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Fireplace vs. Furnace: Pros and Cons

After the pandemic, we started thinking a lot more about living off-grid and this means reconsidering how we get our heat. Naturally, our options are either to use a fireplace or to continue relying on our furnace. So, which one is better, and can you heat a home efficiently with a fireplace?

Overall, a furnace is the better choice for heat as it’s more efficient and can distribute the heat evenly throughout the house via air ducts. However, furnaces can be more expensive to install and run. On the other hand, fireplaces have a tough time heating up a home and usually need to be run alongside a furnace.

So, while wood-burning fireplaces can lose as much as 90% of their heat through the chimney, furnaces can be much more expensive, especially if you have a bigger home. To figure out which one is better, let’s explore some more differences between the two and weigh the pros and cons.

What’s the Difference Between a Fireplace and a Furnace?

The main difference between a furnace and a fireplace is how the heat is created and distributed. Furnaces are essentially an oven that’s heated with gas and distributes the heat evenly in the home. Fireplaces are normally heated with wood or gas, but most heat isn’t circulated and is lost through the chimney.

Fireplaces are usually wood or gas-burning and are designed to provide heat for one room.

Sometimes fireplaces can be both gas and wood-burning.

Historically, fireplaces are an older method for heating a home. The fireplace usually is installed in a large room or individual bedrooms. 

Fireplaces also need some tools to properly use and maintain them and their fires. Here are some of the most common:

  • Poker
  • Grate
  • Brush and pan
  • Tongs
  • Fireplace screen
  • Log storage rack

Aside from some of the main fireplace tools, you also may come across a wood-burning stove in the basement of older houses. This essentially functions as the home’s furnace, but they’re not typically used any longer with modern construction practices.

Additionally, masonry can be placed around a fireplace but is unnecessary unless the fireplace is wood-burning. On the other hand, gas fireplaces use natural gas and burn cleaner than wood fireplaces. Because of this, gas fireplaces don’t need as much ventilation (some are even ventless), while electric fireplaces can have zero clearance or need for ventilation.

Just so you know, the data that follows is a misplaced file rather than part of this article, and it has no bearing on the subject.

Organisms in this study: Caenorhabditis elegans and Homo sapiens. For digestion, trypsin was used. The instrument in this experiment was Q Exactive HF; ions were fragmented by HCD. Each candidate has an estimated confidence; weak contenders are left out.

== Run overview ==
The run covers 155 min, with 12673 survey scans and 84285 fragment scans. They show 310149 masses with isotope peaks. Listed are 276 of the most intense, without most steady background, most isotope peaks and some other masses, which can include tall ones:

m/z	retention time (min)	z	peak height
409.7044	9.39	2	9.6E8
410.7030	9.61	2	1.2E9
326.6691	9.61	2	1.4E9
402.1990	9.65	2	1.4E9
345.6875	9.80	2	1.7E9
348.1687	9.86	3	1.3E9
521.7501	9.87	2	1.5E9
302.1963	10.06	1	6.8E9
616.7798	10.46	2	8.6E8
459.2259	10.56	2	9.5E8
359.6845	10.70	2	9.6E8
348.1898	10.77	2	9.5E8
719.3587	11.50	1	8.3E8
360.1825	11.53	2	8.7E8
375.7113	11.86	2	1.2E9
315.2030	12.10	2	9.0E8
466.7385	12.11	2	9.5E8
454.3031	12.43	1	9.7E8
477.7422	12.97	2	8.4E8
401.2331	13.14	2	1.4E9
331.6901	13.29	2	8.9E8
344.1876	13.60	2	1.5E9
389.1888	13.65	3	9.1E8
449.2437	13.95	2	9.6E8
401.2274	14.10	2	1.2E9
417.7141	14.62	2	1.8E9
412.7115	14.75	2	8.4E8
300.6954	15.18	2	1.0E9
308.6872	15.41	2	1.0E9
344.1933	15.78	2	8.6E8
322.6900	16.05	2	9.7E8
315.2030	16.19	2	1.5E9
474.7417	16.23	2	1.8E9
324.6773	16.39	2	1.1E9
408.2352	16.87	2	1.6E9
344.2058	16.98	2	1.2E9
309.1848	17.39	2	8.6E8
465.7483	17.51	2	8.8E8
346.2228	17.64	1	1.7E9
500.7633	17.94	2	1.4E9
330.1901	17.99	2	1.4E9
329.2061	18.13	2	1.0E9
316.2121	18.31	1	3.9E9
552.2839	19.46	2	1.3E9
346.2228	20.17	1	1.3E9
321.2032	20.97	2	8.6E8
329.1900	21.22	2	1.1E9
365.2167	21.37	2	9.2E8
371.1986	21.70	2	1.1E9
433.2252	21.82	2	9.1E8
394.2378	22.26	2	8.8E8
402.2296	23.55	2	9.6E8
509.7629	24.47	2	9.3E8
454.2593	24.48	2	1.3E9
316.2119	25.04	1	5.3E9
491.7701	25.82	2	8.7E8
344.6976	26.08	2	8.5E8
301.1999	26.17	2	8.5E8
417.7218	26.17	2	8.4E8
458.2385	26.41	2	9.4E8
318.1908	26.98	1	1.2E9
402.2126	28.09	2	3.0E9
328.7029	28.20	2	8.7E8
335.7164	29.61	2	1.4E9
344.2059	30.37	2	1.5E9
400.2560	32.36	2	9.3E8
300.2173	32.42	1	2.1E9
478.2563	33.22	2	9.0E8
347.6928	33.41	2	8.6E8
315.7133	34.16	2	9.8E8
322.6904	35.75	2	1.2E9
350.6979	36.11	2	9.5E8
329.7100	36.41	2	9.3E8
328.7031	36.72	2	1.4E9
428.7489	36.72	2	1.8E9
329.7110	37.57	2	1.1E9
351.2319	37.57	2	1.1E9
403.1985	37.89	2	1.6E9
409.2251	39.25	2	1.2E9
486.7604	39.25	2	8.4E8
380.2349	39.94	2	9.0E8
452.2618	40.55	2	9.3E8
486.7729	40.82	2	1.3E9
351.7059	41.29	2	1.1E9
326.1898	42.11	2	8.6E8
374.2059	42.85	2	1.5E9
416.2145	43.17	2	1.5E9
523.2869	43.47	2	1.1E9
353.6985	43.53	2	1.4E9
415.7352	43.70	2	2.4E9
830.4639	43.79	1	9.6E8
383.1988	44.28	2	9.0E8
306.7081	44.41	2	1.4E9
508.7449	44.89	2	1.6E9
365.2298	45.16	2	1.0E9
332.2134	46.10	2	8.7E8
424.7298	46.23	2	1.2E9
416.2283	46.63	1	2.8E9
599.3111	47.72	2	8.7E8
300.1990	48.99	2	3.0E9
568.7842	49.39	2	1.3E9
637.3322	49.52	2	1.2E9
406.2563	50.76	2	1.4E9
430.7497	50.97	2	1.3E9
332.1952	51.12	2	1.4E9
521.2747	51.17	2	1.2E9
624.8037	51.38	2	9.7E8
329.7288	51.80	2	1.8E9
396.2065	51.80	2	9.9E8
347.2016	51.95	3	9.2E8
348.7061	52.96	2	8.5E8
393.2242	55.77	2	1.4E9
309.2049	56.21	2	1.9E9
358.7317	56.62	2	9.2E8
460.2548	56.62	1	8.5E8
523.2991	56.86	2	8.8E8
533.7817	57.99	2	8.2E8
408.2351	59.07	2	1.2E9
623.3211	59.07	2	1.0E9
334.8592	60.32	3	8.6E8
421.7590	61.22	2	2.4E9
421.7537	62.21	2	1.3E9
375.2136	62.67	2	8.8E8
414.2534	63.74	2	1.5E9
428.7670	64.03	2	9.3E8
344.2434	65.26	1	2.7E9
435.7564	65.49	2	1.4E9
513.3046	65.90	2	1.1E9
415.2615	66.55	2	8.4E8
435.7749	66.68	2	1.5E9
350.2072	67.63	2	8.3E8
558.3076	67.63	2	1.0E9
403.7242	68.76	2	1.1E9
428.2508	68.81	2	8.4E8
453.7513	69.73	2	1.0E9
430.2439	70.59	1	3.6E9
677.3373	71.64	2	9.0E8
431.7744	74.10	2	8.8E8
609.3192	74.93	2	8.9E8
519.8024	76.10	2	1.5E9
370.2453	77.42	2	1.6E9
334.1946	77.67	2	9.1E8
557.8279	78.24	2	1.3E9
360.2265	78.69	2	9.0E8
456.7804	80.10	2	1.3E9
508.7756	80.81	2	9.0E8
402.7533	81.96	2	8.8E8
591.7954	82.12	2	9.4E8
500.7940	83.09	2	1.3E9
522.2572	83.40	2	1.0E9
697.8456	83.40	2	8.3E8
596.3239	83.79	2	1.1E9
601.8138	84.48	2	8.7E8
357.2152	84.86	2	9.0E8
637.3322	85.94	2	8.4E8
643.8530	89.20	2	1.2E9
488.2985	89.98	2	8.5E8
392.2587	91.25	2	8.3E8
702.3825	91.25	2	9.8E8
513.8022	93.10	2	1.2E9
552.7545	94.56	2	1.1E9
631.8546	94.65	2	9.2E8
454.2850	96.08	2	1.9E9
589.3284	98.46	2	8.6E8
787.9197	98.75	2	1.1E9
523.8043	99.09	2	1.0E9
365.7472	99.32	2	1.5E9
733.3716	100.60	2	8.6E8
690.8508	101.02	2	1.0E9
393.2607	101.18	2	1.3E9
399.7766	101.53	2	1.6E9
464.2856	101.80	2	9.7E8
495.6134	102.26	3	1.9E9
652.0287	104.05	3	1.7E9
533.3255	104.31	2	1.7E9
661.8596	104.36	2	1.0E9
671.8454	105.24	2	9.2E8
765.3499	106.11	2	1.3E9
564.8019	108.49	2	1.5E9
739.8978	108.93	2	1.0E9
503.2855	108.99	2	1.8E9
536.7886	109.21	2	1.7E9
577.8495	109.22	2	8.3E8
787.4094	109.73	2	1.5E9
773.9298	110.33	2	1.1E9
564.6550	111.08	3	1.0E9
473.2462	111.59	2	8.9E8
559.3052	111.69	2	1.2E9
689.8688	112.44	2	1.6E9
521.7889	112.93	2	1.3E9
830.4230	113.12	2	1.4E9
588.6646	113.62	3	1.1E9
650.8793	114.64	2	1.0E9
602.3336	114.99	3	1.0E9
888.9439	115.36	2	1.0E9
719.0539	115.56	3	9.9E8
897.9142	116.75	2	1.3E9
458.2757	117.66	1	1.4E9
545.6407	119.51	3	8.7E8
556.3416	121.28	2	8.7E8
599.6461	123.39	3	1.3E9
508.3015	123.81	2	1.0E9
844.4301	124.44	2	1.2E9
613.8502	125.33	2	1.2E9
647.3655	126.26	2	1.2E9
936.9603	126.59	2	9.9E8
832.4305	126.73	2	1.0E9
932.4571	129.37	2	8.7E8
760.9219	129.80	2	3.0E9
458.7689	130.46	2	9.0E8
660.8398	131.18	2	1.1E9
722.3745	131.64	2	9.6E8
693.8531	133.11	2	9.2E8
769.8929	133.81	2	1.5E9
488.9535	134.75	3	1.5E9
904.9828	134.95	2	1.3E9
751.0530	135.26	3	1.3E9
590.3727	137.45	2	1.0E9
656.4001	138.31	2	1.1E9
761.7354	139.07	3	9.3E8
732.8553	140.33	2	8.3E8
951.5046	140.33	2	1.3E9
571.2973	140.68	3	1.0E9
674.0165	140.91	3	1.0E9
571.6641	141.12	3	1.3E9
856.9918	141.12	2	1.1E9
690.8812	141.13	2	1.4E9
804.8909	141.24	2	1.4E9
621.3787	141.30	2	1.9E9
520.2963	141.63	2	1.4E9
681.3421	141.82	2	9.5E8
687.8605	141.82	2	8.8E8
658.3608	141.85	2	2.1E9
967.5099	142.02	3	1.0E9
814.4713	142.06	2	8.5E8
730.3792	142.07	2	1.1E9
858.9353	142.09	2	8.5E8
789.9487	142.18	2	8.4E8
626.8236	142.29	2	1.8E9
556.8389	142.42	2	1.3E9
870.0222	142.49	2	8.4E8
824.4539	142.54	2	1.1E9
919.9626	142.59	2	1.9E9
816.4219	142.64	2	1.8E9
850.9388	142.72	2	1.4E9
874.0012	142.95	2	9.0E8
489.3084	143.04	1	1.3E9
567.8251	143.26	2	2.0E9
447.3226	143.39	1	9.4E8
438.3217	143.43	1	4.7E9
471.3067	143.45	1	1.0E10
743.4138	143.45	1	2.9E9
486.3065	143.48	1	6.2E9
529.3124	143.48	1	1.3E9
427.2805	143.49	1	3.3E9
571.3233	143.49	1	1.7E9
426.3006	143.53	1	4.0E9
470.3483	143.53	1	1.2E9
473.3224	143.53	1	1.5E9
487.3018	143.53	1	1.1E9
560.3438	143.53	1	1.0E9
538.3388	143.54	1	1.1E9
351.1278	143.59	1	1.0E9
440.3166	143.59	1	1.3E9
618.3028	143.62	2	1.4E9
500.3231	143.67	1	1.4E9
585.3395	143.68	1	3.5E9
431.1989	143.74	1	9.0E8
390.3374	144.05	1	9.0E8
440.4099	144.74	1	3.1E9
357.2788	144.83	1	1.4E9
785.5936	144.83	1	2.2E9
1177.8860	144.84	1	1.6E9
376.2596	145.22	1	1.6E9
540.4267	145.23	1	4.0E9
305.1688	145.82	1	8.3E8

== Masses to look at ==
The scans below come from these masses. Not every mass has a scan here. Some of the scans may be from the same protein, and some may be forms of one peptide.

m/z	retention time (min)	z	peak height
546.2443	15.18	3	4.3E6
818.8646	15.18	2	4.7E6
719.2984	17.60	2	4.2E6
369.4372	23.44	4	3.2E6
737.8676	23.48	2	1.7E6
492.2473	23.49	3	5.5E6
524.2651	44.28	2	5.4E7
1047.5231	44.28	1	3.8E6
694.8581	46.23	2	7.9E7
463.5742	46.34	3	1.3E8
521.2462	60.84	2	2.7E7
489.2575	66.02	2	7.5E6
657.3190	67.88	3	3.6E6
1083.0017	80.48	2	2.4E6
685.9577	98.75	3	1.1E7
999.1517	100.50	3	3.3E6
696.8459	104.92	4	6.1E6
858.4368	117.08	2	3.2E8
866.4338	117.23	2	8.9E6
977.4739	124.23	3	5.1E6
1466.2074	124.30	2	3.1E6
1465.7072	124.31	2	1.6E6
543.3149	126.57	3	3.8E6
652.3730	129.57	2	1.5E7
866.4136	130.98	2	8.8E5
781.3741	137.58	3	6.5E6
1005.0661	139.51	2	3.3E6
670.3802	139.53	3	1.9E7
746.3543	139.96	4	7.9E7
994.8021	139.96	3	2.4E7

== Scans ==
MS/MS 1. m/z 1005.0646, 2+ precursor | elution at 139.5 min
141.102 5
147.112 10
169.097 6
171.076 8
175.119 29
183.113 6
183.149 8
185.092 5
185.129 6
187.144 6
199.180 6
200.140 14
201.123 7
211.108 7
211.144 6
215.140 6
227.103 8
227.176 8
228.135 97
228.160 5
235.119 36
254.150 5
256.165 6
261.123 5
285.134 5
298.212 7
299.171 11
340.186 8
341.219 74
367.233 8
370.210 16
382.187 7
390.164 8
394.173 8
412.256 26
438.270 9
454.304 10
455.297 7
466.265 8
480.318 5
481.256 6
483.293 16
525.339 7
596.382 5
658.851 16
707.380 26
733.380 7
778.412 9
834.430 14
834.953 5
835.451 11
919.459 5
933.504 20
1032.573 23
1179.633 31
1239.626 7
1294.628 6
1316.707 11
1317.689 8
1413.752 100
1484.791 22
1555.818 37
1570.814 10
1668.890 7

A furnace is a heating appliance that pushes the heated air through ductwork to heat the entire house. Furnaces are also called central heating units, or central heat.

One of a furnace’s key differences compared to a fireplace is the lack of carbon left behind after burning the fuel. Fireplaces will leave behind lots of soot, ash, and creosote.

There are a few different types of furnaces. The two most popular options are gas and electric furnaces. Each has its pros and cons also, but we’ll save that for another time. For now, let’s explore more into the pros and cons of fireplaces and furnaces.

Pros and Cons 

Both the fireplace and the furnace have their pros and cons—everything from the cost to install and run the unit, to their average lifespan and heat output. The real decision comes down to identifying what you need in your home. Some places have both a fireplace and a furnace, while others only have one. 

Due to their efficiency and reliability, furnaces are definitely more common in households. Most households also have a boiler to heat the home’s water supply. In terms of heat output, fireplaces have become more of a luxury than a need.

When comparing both a furnace’s and fireplace’s pros and cons, it’s important to consider how often you’d be running it, along with the sq. footage you need to heat. To give you a better idea, here’s a table that helps break down the differences.

Cost to Install$2000 average$4452 average
Cost to Run (per 1M BTU)$8.40-$19.00 $12.10-$45.07
Heat Efficiency10-100%80-100%
Average Lifespan20-30 Years10-20 Years
Environmental Rating78%+78%+